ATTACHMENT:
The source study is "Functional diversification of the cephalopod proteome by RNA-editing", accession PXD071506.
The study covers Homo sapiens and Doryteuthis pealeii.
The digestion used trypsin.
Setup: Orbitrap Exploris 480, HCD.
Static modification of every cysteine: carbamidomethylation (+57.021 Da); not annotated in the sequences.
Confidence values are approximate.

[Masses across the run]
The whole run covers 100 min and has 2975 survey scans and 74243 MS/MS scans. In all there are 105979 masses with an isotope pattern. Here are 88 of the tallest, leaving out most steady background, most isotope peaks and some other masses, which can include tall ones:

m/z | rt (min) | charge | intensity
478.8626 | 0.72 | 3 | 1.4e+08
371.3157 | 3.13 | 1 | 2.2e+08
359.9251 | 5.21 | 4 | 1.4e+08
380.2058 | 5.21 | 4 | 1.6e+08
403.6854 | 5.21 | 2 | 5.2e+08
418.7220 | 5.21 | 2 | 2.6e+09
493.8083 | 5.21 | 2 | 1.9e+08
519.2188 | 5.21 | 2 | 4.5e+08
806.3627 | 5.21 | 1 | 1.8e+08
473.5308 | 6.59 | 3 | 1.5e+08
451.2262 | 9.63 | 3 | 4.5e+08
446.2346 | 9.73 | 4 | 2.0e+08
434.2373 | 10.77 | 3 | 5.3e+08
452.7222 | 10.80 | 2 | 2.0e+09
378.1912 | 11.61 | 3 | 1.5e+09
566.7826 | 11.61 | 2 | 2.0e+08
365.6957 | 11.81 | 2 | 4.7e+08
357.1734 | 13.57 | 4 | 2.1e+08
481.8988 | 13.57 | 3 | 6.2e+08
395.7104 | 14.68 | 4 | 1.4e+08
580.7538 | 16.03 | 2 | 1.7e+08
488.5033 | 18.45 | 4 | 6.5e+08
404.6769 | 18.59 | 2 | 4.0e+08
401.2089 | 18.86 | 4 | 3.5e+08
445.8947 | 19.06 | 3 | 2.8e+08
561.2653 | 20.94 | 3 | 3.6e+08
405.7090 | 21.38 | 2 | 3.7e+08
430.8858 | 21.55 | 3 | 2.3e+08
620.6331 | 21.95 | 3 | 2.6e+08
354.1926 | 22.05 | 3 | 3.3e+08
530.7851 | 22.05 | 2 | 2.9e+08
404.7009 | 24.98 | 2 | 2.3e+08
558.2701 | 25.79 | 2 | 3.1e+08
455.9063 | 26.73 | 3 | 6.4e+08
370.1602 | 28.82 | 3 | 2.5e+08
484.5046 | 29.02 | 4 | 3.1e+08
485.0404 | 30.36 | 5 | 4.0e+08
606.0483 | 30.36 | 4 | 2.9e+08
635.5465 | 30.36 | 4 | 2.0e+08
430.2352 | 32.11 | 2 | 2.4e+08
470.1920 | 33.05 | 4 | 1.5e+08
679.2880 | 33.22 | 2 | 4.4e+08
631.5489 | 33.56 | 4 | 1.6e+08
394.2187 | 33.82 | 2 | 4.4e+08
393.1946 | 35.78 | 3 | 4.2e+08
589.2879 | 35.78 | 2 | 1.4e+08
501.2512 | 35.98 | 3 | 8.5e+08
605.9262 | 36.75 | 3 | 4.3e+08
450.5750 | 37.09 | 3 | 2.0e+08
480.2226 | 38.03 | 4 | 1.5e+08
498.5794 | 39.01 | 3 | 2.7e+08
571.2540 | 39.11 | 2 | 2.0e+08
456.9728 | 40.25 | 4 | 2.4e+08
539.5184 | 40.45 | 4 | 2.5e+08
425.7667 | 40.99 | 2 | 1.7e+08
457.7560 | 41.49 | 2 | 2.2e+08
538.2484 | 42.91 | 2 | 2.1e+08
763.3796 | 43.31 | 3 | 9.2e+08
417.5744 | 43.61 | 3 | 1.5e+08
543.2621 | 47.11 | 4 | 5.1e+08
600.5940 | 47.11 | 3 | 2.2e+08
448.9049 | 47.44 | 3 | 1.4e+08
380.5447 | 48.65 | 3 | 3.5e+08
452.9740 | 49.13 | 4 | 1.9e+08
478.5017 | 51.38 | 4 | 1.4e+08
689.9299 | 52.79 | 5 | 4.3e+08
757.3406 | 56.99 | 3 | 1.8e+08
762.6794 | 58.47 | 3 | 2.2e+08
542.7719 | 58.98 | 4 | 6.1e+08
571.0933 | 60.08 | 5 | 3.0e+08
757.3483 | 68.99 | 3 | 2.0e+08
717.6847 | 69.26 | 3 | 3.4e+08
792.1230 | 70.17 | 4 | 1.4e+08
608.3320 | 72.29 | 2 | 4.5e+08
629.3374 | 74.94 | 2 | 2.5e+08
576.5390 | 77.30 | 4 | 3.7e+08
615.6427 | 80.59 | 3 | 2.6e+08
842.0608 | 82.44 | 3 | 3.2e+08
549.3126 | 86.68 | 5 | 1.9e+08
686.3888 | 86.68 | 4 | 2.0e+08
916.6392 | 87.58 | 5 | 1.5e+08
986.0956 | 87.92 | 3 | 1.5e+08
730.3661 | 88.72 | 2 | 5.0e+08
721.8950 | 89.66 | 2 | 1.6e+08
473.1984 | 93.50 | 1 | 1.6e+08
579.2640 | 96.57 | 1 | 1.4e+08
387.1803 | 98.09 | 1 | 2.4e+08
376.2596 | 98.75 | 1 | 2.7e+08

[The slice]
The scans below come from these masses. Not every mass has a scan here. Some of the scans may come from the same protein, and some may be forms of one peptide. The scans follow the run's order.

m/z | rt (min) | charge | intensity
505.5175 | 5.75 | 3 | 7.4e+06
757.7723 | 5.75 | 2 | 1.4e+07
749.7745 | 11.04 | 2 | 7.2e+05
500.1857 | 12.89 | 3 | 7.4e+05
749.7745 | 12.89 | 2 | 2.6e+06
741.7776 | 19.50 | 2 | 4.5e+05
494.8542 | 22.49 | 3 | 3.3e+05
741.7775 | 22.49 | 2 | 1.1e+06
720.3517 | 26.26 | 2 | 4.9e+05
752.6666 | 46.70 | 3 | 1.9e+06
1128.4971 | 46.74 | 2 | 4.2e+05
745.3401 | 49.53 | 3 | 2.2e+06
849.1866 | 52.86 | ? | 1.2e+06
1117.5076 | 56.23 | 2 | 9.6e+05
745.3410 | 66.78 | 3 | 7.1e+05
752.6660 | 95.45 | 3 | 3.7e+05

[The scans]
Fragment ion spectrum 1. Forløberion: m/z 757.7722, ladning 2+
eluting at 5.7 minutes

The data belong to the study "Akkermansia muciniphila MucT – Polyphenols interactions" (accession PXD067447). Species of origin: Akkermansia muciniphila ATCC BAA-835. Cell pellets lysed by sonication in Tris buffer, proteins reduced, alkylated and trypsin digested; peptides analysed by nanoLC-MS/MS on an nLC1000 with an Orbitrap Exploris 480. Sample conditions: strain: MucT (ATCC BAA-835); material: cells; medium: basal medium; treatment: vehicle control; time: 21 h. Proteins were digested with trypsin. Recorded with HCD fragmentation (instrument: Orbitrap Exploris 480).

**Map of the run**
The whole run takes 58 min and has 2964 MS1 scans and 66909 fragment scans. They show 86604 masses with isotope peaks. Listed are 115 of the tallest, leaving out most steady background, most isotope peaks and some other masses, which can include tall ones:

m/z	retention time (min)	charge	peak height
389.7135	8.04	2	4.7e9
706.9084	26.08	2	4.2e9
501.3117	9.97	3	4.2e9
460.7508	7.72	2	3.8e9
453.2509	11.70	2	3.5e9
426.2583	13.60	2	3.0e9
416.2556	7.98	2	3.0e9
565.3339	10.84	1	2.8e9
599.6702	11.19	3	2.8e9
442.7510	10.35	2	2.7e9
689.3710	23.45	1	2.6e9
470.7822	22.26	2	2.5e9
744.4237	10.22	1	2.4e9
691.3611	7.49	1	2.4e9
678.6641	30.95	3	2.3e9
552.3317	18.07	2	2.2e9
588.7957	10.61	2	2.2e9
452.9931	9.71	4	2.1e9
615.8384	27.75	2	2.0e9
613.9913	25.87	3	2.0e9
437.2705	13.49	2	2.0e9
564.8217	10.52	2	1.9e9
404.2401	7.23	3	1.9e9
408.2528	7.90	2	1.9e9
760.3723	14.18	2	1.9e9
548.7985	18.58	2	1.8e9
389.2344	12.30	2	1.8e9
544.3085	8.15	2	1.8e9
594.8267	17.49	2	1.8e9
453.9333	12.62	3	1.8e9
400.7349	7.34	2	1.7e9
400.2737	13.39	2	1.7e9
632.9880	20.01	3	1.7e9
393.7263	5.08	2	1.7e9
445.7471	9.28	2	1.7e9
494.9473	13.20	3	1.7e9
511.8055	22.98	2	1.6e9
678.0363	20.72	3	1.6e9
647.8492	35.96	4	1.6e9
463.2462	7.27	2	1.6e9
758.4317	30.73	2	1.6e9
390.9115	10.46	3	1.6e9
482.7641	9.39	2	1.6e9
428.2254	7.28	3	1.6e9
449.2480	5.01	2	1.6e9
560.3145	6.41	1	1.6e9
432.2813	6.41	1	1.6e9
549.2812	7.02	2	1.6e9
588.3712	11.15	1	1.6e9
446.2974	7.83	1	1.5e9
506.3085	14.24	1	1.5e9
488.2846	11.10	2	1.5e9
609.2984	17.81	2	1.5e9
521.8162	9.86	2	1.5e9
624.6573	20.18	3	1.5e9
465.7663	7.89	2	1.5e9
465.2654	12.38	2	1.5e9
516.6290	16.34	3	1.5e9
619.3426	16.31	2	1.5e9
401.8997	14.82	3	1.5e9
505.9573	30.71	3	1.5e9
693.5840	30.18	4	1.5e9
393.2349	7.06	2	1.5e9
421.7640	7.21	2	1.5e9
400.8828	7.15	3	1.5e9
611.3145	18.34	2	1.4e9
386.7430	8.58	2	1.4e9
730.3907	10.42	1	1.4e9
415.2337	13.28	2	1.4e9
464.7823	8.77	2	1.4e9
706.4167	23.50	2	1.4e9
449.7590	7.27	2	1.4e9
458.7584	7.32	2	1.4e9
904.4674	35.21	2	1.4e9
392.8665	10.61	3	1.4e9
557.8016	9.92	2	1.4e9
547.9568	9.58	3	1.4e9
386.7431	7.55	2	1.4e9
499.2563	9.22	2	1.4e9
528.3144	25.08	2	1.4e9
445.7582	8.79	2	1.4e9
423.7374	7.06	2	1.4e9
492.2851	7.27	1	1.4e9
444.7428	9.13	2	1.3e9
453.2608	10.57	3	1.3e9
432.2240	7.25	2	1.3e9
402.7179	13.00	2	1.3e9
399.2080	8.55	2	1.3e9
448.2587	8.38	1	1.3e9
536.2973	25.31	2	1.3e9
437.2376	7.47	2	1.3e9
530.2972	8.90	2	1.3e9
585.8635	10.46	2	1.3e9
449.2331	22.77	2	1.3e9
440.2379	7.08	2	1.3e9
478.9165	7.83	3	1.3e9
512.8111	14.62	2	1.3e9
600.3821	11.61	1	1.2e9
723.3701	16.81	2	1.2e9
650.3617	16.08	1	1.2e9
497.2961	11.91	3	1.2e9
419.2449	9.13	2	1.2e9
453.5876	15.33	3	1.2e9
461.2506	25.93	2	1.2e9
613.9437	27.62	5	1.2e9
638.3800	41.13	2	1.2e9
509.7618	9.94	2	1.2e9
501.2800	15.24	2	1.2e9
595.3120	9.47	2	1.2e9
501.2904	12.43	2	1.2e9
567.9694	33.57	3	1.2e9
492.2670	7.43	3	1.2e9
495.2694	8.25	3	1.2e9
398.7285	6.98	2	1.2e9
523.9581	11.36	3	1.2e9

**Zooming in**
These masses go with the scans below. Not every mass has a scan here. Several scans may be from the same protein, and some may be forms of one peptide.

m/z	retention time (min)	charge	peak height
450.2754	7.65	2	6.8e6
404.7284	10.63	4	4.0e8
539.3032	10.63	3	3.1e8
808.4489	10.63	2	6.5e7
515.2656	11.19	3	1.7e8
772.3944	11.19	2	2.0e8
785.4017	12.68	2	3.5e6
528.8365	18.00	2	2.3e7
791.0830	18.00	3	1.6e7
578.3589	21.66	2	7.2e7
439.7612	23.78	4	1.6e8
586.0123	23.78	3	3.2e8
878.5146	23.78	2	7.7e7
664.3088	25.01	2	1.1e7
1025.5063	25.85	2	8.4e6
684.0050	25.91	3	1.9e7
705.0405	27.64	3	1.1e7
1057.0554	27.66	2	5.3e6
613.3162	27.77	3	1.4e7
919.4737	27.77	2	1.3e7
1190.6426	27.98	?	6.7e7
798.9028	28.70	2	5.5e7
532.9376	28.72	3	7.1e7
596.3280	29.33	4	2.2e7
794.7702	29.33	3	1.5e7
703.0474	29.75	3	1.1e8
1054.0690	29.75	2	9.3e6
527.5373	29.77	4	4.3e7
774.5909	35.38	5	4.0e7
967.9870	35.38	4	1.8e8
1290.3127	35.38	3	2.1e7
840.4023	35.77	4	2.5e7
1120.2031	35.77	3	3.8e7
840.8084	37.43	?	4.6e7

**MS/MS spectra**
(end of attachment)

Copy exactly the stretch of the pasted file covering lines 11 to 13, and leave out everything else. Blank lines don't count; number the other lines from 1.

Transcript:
371.3157 | 3.13 | 1 | 2.2e+08
359.9251 | 5.21 | 4 | 1.4e+08
380.2058 | 5.21 | 4 | 1.6e+08